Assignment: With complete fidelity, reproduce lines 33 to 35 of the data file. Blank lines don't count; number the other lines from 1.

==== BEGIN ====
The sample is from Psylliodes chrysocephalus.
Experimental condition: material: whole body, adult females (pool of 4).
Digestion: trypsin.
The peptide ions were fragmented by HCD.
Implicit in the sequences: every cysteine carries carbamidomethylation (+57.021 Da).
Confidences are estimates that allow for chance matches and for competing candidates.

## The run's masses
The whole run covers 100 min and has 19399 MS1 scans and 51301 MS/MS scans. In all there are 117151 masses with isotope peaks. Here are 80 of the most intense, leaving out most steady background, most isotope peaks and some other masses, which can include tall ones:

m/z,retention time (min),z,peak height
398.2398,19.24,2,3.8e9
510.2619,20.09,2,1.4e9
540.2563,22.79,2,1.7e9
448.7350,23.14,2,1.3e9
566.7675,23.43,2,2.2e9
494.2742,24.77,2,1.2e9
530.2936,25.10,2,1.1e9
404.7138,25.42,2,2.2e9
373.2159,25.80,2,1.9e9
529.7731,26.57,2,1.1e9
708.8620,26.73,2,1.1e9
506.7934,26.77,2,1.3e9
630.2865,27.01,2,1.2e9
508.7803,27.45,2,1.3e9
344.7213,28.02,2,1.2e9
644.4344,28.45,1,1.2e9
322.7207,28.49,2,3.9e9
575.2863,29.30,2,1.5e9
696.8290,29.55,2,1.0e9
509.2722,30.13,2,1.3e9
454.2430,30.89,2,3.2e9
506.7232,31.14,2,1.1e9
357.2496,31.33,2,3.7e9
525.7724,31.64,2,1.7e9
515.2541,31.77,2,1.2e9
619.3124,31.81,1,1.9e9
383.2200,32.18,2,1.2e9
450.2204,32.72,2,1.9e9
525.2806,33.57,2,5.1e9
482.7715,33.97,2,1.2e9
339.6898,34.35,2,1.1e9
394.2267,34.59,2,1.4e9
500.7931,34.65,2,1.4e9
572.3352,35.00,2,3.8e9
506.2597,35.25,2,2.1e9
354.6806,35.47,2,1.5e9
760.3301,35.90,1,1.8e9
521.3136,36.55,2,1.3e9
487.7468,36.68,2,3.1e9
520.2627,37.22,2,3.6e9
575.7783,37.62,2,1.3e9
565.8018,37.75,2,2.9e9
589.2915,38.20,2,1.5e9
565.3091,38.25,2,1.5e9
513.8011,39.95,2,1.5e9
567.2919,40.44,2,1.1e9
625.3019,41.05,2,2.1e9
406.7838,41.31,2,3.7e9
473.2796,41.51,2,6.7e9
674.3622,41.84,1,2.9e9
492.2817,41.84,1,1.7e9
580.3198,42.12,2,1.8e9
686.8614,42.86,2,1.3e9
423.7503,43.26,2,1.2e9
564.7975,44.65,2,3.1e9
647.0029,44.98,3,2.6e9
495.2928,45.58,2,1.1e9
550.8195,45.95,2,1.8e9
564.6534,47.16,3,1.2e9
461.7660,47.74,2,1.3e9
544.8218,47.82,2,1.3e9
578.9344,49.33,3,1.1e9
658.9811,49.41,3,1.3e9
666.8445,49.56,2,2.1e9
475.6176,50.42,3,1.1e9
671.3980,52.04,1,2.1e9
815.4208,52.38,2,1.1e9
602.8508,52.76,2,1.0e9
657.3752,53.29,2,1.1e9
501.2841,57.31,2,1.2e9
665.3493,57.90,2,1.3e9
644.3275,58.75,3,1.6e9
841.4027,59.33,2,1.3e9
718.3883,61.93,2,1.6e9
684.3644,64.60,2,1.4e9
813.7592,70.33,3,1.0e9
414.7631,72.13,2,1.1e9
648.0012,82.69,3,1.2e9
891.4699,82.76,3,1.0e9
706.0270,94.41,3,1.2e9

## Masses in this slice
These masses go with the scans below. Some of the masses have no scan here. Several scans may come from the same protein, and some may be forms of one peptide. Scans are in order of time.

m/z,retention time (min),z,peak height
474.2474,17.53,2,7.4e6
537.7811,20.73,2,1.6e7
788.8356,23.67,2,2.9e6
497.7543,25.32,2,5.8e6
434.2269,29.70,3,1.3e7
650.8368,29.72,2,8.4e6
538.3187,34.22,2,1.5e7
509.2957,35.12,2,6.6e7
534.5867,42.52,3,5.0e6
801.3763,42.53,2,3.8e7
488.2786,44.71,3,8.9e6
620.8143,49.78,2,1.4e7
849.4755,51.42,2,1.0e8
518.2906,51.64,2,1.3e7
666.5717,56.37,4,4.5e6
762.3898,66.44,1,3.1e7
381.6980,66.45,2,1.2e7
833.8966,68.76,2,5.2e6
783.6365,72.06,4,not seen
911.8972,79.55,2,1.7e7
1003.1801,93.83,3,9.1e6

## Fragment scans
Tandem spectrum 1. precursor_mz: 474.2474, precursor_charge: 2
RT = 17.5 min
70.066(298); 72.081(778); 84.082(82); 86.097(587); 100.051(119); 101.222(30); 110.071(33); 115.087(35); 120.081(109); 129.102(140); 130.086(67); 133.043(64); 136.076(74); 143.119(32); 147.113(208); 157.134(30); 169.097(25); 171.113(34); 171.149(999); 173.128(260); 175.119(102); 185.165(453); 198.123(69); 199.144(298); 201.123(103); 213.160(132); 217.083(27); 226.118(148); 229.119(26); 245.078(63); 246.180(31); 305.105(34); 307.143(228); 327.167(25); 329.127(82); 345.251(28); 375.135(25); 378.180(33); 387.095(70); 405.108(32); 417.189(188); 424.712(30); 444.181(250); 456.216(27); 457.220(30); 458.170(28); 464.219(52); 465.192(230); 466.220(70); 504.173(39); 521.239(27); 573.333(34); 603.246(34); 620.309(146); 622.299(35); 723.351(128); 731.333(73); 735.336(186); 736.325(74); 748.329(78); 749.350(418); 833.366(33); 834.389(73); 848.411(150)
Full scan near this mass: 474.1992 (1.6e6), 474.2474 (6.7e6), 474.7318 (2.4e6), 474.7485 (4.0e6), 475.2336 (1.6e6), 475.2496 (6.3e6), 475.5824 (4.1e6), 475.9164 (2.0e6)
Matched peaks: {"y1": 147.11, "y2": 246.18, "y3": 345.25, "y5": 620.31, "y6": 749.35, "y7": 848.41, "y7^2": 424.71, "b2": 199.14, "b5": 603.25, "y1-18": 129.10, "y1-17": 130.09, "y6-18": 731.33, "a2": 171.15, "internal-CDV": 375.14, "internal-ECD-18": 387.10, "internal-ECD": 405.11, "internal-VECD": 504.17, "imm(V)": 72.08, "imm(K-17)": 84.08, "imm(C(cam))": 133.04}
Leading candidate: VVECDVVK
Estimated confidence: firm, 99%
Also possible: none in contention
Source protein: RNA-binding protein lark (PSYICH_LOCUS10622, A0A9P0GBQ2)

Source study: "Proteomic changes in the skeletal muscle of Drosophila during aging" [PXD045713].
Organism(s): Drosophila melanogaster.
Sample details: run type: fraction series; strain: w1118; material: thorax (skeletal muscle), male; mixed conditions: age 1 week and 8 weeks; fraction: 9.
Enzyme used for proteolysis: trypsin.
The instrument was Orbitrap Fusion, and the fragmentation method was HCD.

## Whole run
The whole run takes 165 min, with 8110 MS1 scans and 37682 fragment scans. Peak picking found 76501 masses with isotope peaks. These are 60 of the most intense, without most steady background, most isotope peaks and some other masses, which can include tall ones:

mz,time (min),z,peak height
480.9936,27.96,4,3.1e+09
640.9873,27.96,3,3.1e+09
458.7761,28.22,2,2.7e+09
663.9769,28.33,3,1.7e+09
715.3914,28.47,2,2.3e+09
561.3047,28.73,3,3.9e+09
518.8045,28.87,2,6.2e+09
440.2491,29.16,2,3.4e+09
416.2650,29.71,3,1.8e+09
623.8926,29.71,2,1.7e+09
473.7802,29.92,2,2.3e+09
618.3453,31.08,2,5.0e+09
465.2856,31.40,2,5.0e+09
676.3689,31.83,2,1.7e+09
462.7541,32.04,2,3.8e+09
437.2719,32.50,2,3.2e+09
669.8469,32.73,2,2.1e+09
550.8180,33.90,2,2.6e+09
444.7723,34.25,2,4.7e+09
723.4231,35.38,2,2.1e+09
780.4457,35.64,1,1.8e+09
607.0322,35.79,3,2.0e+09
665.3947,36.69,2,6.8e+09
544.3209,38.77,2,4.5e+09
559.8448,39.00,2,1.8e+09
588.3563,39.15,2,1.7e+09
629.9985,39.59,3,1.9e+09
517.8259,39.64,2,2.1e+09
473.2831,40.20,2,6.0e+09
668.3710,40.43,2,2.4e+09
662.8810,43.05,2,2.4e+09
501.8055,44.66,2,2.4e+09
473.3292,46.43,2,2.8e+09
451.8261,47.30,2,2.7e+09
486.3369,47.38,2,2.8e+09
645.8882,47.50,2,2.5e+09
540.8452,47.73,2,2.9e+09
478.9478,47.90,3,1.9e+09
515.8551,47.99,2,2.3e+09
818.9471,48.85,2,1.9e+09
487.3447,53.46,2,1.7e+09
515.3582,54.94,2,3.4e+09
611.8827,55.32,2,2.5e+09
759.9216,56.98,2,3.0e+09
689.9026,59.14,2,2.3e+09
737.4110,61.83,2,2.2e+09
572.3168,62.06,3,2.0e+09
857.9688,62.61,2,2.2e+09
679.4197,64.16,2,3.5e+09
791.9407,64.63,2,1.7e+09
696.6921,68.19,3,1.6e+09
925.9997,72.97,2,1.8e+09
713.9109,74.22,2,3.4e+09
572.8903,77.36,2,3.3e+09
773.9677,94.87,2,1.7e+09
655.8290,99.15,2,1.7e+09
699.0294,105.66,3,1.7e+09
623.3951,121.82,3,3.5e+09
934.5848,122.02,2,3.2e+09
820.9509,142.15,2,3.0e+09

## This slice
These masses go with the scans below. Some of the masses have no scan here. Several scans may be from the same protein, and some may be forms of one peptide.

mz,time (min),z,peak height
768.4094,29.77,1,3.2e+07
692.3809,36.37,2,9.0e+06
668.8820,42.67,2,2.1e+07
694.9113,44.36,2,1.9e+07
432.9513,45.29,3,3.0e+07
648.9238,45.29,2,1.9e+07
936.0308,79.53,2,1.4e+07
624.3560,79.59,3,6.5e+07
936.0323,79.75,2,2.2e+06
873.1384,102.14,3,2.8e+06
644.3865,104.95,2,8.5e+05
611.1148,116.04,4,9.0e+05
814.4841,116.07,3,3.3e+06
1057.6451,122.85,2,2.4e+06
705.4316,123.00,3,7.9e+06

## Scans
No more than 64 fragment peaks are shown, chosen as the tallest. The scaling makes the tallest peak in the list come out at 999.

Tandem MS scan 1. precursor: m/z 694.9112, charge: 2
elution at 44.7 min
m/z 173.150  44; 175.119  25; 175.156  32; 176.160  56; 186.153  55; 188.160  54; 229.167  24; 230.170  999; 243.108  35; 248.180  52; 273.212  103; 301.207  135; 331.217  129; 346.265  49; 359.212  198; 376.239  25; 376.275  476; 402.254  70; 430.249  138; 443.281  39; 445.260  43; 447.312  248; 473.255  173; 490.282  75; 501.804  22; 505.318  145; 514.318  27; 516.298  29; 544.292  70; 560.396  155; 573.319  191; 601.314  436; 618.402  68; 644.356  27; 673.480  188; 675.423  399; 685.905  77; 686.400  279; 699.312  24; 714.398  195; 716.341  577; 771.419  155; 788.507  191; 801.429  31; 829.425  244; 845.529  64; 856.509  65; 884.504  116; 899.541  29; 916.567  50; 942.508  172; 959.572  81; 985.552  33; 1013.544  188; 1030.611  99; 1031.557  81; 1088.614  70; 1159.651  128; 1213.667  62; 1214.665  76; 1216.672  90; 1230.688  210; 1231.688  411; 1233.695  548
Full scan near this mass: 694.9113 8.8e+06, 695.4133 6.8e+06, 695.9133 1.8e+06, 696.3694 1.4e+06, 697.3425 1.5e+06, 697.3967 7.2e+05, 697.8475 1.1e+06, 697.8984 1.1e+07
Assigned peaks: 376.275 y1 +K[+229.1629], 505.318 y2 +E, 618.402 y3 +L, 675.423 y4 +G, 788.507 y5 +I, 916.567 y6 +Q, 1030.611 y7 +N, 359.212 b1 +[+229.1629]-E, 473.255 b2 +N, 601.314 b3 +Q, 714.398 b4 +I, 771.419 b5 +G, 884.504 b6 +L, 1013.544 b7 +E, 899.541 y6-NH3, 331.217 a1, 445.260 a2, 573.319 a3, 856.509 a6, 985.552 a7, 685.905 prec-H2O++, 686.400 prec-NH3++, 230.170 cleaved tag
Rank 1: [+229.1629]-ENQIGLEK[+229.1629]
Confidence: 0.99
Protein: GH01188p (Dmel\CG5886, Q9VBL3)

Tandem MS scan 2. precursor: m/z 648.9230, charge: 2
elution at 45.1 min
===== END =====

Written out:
525.7724,31.64,2,1.7e9
515.2541,31.77,2,1.2e9
619.3124,31.81,1,1.9e9